The Green Façades of Édouard François
Inhabitat has done a lot of coverage of living walls, particularly those of French botanist Patrick Blanc. They are complicated things, requiring pumps, hydroponics and a lot of care. If they don’t get it right they can fail, like the Paradise Park Childrens Centre in London did.
Edouard François does a different kind of green wall, known as green façades. In these much simpler structures, no pumps and technology are needed, as the vegetation is planted in the ground and the walls become the growing medium. It takes time; Inhabitat has pictures of François’s Eden Bio project, which will take about seven years to grow out and look like the renderings. But some of his other projects are completely grown.
François gained fame and notoriety for his Flower Tower, with its giant pots on every balcony. The Guardian wrote: ”It looks like a giant display of potted plants, it sings in the breeze – and it’s one of the best places to live in Paris.”
An early work was his his Holiday Houses in Jupilles, where the plantings grew up to almost completely disguise the homes behind.
On his Sprout building in Montpellier, the walls are built like gabions, loose rocks enclosed by wire mesh, from which plants can grow. “The most radical aspect of the scheme is the treatment of the exterior as a massive rock face that will eventually bloom into a spectacular vertical garden.” Take a closer look at the balconies.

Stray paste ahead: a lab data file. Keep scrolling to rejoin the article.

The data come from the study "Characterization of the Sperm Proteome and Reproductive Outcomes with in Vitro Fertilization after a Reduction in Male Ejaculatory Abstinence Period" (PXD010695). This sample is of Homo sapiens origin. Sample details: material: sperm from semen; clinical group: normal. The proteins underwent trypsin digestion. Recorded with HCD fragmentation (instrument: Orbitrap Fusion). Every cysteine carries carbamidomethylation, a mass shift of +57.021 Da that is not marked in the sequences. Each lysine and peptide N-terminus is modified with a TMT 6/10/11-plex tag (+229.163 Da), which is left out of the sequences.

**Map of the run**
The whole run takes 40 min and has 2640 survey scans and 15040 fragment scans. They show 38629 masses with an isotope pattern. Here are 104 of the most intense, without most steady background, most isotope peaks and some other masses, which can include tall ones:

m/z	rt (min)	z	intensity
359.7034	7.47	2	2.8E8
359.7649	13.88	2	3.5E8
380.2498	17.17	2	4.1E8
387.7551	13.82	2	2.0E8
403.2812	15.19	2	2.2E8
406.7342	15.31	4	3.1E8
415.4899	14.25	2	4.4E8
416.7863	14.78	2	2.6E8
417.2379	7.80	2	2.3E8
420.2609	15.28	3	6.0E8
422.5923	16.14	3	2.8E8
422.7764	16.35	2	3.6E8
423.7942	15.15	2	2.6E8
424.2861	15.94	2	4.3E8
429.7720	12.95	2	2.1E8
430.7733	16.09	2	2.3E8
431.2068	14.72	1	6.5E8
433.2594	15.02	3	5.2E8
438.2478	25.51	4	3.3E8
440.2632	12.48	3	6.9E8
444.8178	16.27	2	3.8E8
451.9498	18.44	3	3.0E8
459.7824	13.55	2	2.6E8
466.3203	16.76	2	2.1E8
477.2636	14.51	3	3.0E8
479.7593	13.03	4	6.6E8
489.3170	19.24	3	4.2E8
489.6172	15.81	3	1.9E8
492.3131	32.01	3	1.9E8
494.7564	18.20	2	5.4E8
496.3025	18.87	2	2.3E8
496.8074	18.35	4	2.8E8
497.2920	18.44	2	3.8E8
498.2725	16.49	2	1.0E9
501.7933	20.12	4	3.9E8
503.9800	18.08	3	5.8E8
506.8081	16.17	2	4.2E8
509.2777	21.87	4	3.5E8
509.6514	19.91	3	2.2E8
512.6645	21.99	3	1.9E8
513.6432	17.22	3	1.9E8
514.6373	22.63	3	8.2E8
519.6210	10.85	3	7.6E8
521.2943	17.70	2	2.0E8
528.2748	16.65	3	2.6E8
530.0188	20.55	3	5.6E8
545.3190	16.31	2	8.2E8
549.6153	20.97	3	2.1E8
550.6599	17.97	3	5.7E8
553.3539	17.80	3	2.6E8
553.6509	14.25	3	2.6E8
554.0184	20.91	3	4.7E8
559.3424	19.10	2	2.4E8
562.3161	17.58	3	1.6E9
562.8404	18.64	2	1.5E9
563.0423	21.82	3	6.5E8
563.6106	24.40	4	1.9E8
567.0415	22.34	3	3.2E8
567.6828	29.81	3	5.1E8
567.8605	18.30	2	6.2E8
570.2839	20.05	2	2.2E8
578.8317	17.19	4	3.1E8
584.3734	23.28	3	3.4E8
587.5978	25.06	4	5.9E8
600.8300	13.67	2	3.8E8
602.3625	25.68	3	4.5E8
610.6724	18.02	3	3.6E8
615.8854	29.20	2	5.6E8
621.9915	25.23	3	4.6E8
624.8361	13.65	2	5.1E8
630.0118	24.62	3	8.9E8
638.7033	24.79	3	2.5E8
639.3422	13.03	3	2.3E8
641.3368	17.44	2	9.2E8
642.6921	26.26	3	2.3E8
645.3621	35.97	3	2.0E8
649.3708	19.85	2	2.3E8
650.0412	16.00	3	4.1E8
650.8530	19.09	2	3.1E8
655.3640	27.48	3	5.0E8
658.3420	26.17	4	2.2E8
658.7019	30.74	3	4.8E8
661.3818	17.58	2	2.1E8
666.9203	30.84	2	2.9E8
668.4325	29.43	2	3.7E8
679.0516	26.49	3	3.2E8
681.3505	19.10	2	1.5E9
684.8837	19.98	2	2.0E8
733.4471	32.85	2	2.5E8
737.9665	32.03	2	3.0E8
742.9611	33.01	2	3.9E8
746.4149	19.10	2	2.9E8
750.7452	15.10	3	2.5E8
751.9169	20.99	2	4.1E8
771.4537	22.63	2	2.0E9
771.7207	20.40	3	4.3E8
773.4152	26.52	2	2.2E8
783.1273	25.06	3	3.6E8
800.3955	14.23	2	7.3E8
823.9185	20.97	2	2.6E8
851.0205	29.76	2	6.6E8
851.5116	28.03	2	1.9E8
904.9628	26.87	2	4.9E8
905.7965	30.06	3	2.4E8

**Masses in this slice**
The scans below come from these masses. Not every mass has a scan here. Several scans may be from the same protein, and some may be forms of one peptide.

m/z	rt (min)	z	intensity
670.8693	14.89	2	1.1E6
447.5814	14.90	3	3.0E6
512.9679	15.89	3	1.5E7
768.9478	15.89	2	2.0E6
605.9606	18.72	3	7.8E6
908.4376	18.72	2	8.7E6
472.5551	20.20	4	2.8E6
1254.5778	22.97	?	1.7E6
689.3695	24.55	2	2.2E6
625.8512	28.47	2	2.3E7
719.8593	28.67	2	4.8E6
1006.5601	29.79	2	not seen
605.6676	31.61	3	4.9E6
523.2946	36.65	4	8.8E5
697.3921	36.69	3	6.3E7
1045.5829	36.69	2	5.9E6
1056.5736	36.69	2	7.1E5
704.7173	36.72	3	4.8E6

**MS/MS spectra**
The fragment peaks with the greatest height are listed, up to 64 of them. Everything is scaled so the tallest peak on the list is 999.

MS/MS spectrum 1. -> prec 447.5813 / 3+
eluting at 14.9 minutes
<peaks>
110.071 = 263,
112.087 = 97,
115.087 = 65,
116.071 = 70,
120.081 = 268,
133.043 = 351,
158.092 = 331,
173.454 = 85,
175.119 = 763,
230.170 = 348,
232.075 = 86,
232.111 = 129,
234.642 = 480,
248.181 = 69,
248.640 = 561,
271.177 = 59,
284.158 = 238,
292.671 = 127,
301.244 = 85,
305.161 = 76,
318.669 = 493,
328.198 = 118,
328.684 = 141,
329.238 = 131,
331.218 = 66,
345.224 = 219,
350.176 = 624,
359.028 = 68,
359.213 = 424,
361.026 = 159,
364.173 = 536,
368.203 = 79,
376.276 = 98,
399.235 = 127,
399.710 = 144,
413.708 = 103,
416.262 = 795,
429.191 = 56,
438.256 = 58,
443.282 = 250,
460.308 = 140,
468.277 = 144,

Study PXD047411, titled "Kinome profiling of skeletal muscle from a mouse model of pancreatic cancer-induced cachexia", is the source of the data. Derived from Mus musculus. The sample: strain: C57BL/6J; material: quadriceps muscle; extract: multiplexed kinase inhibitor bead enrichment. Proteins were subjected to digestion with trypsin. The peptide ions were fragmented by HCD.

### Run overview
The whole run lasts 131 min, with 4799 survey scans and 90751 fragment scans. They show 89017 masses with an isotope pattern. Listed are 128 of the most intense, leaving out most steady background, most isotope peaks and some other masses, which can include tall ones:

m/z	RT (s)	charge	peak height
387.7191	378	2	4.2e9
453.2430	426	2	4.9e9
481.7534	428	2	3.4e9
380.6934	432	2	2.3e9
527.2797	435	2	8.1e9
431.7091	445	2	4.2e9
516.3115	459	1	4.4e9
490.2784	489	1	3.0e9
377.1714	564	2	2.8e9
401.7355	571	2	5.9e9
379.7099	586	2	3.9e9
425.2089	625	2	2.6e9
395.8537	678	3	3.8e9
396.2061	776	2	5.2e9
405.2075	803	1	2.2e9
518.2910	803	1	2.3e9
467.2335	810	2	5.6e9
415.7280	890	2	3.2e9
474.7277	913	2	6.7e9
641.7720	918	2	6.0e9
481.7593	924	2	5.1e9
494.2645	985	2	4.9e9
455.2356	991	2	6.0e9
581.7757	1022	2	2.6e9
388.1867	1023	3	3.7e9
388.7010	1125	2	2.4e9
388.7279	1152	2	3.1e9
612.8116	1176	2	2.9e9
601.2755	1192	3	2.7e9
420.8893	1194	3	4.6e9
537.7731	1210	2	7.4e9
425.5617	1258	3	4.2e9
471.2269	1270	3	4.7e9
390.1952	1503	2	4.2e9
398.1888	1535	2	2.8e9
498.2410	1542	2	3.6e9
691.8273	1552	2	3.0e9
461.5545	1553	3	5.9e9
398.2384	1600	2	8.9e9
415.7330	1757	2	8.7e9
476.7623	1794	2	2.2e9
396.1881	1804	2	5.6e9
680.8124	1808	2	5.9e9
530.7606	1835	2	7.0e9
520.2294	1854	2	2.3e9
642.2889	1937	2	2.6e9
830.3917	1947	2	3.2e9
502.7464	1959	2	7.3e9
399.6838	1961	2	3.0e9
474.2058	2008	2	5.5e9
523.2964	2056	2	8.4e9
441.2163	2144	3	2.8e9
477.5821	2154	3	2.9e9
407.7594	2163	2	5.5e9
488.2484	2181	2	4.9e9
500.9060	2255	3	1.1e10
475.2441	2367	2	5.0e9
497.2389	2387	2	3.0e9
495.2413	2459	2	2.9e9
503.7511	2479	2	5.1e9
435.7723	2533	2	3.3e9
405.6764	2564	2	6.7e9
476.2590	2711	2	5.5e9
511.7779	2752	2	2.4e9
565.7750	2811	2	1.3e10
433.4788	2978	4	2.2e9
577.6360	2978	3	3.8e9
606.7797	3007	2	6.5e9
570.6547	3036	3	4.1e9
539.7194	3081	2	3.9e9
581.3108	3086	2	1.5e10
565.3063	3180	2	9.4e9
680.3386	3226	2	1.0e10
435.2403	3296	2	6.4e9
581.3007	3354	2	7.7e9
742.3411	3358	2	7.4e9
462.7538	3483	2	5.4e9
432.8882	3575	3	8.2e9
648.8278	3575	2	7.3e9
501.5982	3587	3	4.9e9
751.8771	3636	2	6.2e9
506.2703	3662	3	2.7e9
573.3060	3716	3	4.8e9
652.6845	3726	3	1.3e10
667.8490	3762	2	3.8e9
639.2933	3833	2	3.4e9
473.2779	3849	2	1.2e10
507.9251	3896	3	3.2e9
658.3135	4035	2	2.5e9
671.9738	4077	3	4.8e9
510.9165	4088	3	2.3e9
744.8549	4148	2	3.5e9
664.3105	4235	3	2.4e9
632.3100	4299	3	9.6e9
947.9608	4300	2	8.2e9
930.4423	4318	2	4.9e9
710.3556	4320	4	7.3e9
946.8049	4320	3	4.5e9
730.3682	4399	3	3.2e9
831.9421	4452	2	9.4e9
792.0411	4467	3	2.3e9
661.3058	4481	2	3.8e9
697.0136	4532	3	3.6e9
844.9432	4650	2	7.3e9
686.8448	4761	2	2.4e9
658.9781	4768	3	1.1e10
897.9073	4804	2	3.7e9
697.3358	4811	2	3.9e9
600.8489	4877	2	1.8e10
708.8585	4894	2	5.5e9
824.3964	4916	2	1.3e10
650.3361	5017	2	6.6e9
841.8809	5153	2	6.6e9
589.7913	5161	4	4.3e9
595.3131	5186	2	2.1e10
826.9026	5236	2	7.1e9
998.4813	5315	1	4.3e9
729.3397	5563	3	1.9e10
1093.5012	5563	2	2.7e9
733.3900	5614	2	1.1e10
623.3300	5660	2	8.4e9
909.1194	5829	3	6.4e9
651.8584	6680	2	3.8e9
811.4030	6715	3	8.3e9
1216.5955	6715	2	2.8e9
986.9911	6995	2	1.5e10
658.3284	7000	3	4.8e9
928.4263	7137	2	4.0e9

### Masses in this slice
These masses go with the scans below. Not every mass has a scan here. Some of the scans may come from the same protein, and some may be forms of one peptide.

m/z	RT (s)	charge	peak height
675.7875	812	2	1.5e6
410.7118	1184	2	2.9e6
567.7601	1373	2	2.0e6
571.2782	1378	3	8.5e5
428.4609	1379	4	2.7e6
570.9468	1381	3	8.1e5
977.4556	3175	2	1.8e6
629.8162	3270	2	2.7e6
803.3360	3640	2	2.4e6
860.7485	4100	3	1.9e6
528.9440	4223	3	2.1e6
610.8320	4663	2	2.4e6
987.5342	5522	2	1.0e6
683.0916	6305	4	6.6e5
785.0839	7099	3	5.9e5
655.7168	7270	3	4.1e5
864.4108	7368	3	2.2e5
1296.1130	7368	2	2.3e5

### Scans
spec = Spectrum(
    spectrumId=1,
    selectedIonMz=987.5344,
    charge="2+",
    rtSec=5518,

Les Almadies Club Med is described by Hannah Bergqvist in Planet Magazine: The 250 rooms – made of clay, wheat and wood – are perhaps best described as wooden bird’s nests, or cocoons, as they rest above ground elevated by poles. The location of the resort is stunning with the North Atlantic Ocean on one side and a lagoon on the other. To provide the guests with a full view each of the rooms have 360-degree windows.
“In our daily life we normally only have windows facing one way, maybe two, but never all the way round. A 360-degree view means that you are free”, he says.
More on Eduoard Francois at his website and on TreeHugger:
All photographs from Édouard François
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